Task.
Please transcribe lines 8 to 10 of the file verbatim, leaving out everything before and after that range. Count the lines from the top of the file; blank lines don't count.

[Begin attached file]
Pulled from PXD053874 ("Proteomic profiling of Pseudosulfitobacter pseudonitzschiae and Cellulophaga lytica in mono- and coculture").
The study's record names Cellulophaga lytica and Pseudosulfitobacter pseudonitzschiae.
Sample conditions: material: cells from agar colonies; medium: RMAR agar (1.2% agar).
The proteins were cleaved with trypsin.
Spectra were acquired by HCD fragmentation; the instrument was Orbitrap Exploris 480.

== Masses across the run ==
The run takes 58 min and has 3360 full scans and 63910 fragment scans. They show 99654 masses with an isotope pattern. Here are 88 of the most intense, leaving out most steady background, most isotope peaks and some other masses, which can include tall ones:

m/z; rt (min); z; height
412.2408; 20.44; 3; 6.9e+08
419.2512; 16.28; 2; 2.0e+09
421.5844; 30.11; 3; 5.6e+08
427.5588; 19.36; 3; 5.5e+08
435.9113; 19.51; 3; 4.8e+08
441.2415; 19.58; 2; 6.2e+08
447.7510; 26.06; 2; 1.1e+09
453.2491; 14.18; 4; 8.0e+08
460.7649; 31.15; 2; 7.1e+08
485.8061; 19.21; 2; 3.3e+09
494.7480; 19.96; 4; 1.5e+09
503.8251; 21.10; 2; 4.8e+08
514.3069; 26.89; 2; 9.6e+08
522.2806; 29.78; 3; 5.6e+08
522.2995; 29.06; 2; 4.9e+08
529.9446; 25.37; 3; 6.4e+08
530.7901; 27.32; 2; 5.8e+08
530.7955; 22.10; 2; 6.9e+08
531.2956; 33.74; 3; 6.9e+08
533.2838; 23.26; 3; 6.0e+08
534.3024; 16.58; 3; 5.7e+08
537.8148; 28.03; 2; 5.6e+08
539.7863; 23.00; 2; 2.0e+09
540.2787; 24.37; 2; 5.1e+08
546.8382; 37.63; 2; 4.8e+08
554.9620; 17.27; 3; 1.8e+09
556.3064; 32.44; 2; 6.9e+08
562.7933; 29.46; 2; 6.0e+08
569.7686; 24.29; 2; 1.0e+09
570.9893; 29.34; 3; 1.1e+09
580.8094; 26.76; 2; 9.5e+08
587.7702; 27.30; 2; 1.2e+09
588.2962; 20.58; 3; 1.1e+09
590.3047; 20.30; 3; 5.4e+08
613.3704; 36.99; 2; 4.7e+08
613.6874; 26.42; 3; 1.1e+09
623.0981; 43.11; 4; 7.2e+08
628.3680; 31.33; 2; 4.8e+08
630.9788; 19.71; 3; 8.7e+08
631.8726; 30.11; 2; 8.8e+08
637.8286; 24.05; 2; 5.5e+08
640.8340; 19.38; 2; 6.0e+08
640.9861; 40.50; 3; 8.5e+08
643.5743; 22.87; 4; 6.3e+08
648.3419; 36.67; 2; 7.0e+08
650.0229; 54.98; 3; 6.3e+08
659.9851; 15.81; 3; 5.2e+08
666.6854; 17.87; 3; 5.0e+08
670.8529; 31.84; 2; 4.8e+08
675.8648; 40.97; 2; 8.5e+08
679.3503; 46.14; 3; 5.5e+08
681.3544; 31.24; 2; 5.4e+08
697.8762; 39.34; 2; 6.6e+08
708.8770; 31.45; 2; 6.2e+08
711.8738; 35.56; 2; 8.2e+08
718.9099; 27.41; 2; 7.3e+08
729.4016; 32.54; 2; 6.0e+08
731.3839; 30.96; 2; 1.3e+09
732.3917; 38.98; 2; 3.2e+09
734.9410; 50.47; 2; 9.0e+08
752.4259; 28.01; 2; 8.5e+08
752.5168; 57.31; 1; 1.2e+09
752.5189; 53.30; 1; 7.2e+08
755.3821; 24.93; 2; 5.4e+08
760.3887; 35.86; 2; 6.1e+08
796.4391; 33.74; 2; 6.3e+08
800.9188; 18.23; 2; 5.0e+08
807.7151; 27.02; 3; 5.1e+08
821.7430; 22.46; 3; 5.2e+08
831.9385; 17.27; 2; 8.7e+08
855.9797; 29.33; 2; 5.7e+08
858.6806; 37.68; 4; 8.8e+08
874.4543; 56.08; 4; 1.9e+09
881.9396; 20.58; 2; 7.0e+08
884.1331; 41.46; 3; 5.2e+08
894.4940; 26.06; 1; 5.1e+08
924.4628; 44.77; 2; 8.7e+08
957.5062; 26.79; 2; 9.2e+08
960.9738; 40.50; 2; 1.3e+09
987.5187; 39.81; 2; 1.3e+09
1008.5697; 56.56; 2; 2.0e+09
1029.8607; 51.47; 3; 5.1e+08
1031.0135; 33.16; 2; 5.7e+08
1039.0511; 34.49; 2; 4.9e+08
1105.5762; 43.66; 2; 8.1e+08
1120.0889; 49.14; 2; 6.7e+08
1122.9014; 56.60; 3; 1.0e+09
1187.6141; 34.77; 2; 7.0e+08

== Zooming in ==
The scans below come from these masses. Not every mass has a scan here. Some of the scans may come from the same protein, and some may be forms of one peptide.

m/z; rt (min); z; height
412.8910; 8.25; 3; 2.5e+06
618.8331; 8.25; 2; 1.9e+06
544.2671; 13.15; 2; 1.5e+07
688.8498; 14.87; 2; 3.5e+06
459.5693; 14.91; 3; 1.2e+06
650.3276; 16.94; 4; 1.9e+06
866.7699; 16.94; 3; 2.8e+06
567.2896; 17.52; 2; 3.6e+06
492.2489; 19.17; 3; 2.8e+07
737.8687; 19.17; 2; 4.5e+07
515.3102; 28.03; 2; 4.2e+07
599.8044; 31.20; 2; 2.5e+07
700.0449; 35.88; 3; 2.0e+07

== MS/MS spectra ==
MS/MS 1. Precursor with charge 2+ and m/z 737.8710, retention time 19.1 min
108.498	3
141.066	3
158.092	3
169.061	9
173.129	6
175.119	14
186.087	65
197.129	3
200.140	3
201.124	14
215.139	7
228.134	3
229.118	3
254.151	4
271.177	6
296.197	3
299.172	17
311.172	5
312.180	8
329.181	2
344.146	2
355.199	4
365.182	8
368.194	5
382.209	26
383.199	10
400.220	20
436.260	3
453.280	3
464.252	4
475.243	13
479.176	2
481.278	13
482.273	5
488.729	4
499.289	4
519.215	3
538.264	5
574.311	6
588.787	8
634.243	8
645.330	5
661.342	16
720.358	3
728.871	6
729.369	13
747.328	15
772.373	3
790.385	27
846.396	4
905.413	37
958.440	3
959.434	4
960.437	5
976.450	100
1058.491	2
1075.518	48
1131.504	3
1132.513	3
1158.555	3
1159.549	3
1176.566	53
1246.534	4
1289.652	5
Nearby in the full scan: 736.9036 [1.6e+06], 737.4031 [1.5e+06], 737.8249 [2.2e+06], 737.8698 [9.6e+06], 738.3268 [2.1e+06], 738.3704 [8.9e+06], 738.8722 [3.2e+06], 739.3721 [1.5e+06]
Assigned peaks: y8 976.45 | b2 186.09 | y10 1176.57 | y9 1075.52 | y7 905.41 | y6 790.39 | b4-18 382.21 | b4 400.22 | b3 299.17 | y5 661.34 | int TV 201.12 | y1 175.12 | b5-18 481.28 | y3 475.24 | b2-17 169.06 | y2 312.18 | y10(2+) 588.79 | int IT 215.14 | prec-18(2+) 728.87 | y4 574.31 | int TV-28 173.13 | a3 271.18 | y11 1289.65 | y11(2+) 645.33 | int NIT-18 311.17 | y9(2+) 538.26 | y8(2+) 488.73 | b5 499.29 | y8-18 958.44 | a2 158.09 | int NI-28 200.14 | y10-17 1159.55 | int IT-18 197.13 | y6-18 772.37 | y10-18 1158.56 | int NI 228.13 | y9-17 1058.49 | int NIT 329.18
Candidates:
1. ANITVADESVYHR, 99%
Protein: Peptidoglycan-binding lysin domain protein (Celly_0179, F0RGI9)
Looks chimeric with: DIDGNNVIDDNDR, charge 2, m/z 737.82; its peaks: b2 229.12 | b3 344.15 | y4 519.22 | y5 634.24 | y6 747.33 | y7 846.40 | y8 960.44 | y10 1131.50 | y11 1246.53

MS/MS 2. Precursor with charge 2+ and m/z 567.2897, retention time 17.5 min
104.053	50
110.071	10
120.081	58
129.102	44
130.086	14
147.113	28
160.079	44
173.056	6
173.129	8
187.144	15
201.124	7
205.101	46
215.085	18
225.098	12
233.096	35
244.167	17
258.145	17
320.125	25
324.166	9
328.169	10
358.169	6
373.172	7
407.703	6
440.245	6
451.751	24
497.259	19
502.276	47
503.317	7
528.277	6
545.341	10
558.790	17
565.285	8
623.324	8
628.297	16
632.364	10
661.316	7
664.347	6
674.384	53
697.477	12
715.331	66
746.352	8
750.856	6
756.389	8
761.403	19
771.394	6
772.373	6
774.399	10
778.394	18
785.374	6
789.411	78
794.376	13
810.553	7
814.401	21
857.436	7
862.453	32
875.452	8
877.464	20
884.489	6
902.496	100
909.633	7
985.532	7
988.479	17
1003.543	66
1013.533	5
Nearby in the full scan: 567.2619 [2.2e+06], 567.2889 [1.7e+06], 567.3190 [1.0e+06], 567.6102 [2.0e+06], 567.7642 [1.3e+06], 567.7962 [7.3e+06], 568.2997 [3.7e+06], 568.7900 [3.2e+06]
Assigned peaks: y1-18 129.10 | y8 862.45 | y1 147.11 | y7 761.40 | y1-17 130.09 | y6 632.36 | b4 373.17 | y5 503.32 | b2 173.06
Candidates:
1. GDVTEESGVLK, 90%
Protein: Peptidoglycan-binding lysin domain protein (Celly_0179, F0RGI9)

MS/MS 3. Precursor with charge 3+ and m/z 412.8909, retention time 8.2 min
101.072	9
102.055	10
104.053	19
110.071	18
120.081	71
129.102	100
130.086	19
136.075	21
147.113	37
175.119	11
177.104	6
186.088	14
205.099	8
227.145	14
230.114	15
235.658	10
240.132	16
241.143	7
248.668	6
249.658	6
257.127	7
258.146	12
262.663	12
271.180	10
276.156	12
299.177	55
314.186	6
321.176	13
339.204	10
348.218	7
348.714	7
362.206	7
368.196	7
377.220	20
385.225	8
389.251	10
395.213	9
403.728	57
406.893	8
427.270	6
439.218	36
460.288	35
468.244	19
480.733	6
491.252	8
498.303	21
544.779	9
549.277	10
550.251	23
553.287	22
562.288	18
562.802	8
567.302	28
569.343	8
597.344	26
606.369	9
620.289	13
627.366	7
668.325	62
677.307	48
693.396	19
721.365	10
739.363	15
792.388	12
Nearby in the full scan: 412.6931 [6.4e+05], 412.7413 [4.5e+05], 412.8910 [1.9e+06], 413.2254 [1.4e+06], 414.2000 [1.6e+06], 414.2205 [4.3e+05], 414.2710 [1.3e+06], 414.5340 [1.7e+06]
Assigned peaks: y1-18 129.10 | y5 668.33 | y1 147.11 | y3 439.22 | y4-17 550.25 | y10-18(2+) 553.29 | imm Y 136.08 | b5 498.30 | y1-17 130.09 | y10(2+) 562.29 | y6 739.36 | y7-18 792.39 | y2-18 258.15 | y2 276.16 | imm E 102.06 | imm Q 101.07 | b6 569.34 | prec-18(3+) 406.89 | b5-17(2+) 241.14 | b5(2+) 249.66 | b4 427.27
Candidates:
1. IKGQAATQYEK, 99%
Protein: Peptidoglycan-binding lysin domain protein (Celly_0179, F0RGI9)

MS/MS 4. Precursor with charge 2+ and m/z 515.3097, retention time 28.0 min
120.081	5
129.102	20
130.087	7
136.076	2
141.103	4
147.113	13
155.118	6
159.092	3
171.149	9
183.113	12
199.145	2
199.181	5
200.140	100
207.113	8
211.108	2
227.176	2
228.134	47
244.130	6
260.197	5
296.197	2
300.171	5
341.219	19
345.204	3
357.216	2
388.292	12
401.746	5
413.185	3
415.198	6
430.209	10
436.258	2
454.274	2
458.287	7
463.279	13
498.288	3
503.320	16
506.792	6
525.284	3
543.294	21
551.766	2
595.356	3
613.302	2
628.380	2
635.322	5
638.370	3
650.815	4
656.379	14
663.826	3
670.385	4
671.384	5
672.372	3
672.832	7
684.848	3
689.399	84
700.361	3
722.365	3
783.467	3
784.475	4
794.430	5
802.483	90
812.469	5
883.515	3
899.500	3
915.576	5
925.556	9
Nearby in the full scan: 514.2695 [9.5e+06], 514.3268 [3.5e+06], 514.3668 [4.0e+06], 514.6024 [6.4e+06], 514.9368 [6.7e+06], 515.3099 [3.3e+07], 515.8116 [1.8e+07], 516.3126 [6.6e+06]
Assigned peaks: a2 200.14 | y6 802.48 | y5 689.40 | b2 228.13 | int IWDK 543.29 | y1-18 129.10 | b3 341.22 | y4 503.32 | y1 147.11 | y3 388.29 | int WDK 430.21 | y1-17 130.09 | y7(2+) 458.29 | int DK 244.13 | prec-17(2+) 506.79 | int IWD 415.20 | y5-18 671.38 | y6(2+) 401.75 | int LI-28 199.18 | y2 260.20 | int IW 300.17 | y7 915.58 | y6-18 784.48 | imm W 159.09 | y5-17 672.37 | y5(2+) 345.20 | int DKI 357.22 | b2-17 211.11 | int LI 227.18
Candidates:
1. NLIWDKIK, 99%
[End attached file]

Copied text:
m/z; rt (min); z; height
412.2408; 20.44; 3; 6.9e+08
419.2512; 16.28; 2; 2.0e+09